Category Archives: High Church Presbyterianism

Can You Confess Sins To Yourself?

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Rick Phillips’ post about corporate confession of sins got me thinking about the PCA’s proposed resolution on race and civil rights. That personal resolution from Ligon Duncan and Sean Lucas confesses the church’s complicity with racial injustice. Phillips attempts to find a biblical procedure for such confession. But if he were to use the Book… Read More→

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Also posted in Adventures in Church History, Modern Church, Reformed Protestantism | Tagged , , , , , , , | 62 Responses

You Can’t Spell Presbyterian with “Me”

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My personal advice to any American Protestant is never to interrupt a debate between two English dissenting Protestants about celebrity pastors, but when one of them, Paul Helm, calls the other, Carl Trueman, a Presbyterian perfectionist, afflicted with “Bannerman’s Disease,” and “the zeal of a convert,” I can’t resist. There are books of Church Order… Read More→

Also posted in Adventures in Church History, Jure Divino Presbyterianism | Tagged , , , , , , , , | 45 Responses

How Scotland May Feel the South’s Pain (or not)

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Turns out that getting out of a united and centralized nation may have been easier if you fought your way out (or, count the ways I was wrong): The SNP has no idea what it is doing, or the risks it is running. Worse, nor does it seem to care. During a debate in the… Read More→

Also posted in Adventures in Church History, Novus Ordo Seclorum, Old World Presbyterianism, Reformed Protestantism | Tagged , , , , , | 16 Responses

Radio Worship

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Yesterday’s call to worship came from Hebrews 12: For you have not come to what may be touched, a blazing fire and darkness and gloom and a tempest and the sound of a trumpet and a voice whose words made the hearers beg that no further messages be spoken to them. For they could not… Read More→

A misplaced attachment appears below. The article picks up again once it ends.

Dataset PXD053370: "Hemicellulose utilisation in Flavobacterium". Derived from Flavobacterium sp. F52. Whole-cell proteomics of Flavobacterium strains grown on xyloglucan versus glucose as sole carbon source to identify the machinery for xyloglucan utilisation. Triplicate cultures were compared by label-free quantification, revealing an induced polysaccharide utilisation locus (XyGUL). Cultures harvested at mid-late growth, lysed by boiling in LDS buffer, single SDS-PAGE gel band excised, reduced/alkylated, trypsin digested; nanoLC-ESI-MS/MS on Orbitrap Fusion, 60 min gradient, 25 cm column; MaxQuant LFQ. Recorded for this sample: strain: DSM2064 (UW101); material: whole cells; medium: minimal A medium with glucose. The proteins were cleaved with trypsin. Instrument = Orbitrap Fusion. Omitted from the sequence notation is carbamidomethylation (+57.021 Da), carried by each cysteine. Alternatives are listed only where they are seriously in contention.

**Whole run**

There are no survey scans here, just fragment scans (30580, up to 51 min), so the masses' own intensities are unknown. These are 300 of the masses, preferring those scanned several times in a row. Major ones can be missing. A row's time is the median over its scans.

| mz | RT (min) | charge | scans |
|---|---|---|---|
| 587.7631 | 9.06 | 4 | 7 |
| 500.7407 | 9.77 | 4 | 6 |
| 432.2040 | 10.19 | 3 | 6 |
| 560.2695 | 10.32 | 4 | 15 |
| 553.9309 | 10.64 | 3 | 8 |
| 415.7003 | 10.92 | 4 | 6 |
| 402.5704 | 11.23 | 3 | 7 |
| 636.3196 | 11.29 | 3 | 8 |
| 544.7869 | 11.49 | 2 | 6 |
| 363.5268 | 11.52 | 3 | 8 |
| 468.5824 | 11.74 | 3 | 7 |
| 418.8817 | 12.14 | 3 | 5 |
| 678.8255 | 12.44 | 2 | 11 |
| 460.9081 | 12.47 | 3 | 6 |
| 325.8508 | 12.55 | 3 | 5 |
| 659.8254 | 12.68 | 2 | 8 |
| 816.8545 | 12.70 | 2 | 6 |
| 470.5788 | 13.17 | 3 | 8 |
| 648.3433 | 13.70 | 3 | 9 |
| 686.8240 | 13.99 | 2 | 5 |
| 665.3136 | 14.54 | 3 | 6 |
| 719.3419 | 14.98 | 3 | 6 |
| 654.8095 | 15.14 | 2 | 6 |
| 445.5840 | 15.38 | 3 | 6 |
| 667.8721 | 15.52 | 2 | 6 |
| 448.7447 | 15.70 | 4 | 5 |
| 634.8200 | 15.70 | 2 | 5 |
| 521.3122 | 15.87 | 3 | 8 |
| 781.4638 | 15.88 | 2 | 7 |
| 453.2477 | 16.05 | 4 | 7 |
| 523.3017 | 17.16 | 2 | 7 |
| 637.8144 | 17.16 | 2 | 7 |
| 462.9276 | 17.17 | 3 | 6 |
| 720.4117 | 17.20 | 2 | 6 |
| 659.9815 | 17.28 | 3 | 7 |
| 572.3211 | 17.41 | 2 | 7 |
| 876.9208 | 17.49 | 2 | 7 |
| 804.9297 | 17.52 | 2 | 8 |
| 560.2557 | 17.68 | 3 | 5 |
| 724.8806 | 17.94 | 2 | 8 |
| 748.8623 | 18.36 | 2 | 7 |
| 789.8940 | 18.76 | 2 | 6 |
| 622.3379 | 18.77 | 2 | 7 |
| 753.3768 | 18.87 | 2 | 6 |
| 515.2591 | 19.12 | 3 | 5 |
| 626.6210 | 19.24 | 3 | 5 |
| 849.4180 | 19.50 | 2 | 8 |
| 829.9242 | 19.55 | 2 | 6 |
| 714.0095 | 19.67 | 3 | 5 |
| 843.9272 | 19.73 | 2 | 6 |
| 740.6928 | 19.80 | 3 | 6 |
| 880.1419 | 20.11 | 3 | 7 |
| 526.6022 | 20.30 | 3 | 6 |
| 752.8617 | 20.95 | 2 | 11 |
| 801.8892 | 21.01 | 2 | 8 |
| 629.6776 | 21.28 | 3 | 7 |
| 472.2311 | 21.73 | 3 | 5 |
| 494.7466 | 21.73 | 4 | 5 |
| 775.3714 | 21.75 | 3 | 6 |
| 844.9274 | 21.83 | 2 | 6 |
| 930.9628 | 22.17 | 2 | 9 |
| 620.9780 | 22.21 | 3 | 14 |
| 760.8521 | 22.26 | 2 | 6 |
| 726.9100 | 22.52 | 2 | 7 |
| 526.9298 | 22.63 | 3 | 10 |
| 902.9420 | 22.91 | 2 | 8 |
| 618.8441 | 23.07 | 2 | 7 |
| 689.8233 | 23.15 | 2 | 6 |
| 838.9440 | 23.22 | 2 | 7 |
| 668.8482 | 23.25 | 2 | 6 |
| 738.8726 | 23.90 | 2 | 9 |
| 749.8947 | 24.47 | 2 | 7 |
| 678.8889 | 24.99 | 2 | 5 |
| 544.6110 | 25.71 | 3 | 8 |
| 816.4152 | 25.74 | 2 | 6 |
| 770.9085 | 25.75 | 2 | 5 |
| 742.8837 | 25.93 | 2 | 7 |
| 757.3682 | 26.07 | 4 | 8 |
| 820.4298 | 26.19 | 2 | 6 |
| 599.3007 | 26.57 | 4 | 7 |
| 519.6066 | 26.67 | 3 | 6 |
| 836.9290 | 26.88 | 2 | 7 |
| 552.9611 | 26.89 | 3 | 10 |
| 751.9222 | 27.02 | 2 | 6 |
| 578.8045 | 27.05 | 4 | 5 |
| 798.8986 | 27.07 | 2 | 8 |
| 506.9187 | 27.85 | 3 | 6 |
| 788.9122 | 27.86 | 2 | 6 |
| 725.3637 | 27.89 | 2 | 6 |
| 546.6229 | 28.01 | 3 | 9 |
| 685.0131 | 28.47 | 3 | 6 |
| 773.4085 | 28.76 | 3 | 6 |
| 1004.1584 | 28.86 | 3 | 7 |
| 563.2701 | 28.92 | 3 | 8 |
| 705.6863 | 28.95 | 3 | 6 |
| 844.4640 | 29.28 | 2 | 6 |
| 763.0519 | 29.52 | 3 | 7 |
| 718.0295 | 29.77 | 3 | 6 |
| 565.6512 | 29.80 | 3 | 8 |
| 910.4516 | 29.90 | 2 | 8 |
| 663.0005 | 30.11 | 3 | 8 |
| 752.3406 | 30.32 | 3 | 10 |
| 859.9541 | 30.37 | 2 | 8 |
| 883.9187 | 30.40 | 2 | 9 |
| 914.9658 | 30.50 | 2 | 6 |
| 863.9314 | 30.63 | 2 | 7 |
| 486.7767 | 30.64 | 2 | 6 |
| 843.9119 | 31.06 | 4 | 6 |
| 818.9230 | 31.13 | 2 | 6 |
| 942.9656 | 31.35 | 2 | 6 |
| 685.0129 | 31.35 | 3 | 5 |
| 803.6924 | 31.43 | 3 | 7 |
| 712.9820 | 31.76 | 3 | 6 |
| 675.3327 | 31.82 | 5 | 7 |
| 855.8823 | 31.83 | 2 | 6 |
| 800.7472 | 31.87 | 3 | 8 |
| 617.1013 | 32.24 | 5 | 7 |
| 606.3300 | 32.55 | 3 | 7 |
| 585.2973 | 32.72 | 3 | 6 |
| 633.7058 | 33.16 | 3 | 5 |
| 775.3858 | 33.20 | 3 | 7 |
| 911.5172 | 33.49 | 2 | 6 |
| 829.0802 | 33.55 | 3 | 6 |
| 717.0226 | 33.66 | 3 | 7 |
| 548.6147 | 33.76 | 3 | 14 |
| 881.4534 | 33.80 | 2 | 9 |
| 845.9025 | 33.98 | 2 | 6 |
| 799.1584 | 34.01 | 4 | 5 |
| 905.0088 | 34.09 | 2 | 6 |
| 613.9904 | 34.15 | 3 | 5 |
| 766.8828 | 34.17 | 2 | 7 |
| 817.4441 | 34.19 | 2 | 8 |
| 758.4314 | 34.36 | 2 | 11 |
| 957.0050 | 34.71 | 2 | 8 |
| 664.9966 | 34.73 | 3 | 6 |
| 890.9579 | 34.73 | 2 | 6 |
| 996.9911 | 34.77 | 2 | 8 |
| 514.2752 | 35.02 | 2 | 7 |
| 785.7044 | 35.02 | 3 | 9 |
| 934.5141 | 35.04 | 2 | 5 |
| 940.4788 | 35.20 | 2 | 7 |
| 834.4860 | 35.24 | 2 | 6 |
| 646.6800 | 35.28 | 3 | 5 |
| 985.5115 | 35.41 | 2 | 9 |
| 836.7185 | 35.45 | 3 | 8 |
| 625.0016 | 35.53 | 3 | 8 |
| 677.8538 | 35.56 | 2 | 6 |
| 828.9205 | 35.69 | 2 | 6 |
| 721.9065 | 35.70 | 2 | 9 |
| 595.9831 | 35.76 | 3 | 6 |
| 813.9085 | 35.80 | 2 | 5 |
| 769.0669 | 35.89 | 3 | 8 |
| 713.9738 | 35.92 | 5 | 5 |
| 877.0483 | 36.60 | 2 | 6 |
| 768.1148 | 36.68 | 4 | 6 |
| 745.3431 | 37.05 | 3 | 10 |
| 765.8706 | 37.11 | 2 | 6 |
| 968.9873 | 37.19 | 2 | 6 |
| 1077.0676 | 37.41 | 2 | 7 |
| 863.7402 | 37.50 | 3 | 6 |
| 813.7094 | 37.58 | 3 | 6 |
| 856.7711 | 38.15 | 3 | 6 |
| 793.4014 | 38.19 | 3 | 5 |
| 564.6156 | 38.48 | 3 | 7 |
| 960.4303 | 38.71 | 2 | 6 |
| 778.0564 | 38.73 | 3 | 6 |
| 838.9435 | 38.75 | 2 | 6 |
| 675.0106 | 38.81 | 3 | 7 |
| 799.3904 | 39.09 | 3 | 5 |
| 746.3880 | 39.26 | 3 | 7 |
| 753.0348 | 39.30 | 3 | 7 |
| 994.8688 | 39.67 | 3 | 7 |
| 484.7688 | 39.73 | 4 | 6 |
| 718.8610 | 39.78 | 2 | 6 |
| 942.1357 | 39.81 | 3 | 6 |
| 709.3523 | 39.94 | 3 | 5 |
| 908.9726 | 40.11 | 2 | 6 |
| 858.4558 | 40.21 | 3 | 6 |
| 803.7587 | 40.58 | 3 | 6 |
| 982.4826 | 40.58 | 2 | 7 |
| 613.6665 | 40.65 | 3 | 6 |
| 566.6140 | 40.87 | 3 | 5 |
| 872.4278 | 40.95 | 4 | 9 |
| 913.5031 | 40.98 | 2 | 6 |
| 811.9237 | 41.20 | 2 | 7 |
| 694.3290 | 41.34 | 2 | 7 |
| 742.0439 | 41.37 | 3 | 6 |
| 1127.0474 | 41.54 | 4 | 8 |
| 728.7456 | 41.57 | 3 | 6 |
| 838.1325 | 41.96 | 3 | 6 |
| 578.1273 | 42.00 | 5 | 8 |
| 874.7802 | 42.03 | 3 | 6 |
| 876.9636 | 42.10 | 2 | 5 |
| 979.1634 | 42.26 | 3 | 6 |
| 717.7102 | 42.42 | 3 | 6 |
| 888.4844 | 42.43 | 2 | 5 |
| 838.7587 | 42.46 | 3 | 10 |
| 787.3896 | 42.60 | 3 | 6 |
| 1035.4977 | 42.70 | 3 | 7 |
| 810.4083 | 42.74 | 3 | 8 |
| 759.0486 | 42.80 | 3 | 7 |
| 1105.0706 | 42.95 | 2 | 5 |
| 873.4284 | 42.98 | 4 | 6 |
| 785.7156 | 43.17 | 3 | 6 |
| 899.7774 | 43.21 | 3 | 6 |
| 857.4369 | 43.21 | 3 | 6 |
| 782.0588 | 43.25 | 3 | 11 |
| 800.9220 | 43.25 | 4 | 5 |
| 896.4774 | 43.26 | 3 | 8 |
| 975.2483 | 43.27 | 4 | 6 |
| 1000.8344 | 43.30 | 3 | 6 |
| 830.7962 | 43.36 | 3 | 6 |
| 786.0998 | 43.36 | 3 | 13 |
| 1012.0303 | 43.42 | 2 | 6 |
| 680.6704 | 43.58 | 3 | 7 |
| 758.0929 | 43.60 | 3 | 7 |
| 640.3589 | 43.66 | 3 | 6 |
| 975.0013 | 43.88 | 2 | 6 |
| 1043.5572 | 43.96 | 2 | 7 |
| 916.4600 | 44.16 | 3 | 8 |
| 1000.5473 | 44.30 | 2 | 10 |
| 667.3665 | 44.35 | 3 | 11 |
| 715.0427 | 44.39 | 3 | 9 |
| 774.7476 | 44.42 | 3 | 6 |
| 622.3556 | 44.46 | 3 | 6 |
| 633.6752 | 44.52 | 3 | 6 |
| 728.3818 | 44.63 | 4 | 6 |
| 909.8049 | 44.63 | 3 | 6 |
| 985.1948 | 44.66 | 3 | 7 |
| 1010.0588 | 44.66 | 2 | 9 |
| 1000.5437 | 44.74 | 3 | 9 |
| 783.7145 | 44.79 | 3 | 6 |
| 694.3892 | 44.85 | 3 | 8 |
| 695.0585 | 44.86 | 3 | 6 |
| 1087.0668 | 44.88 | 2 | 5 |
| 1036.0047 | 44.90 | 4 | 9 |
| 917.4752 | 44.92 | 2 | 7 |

Also posted in Reformed Protestantism, Shock and Awe | Tagged , , , , , | 5 Responses

Is This What A McDonald’s “Chef” Says To Himself?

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That’s the analogy that Kevin DeYoung and Ryan Kelly’s brief for the Gospel Coalition brought to mind. They begin by asking: Should Christians who share many of the most important theological commitments partner across denominational lines for mutual support and collaborative ministry? Are there historical precedents for the kind of gospel networks we see flourishing… Read More→

Also posted in Because Someone Has to Provide Oversight, Evangelicalism | Tagged , , , , , , , | 48 Responses

What Must I Do to be Left Behind from Evangelicalism?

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I have long complained that evangelicalism is one of those associations from which it is impossible to extricate yourself. Ron Wells, one of the editors of The Reformed Journal, used to joke that he would be glad to return his evangelical membership card but didn’t know where to send it. The bigger joke may have… Read More→

Also posted in Adventures in Church History, Evangelicalism, Piety without Exuberance, sanctification | Tagged , , , , , , , , , , | 150 Responses

What To Do about Church Law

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If you are worried about antinomianism, then what do you do with those rules and structures that regulate the ministry of the word? In the OPC, for instance, ministers must answer in the affirmative to the following questions (among others): (3) Do you approve of the government, discipline, and worship of the Orthodox Presbyterian Church?… Read More→

Also posted in Because Someone Has to Provide Oversight, Reformed Protestantism | Tagged , , , , , | 35 Responses

The Preferred Outlook for Ecclesial Reformed Protestants — You Guessed It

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Bill Evans recently wrote about the importance of ecclesiology and made recommendations for seminarians. Nothing wrong with the post except that Evans doesn’t seem to notice that 2kers are the ones who have been arguing for the importance of ecclesiology (as opposed to the Unionists, transformationalists, theonomists, and New Calvinists). My own bona fides (all… Read More→

Also posted in Christian politics, Paleo Calvinism | Tagged , , , , | 14 Responses

Discerning the Spirit (or swallowing Him feathers and all)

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Since I managed to attract the experimental Calvinists’ attention with a few questions about the need to read the Bible in a way that inflames readers, maybe the glowing ones can help with a question I posed once before but never received a convincing answer. (BTW, isn’t it a good thing if someone simply —… Read More→

Also posted in Adventures in Church History, Are They On Their Meds?, Because Someone Has to Provide Oversight | Tagged , , , | 53 Responses

Is Scripture Like Sweetbreads or Broccoli?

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Danny Hyde makes a case for reading Scripture in a way that will “inflame.” It could be (all about) my cold heart, but I’ve always been wary of getting close to fire. It may shed light, but it also consumes (as in our God is a consuming fire). Still, what struck me as curious about… Read More→

Also posted in Are They On Their Meds?, Piety without Exuberance, Shock and Awe | Tagged , , | 163 Responses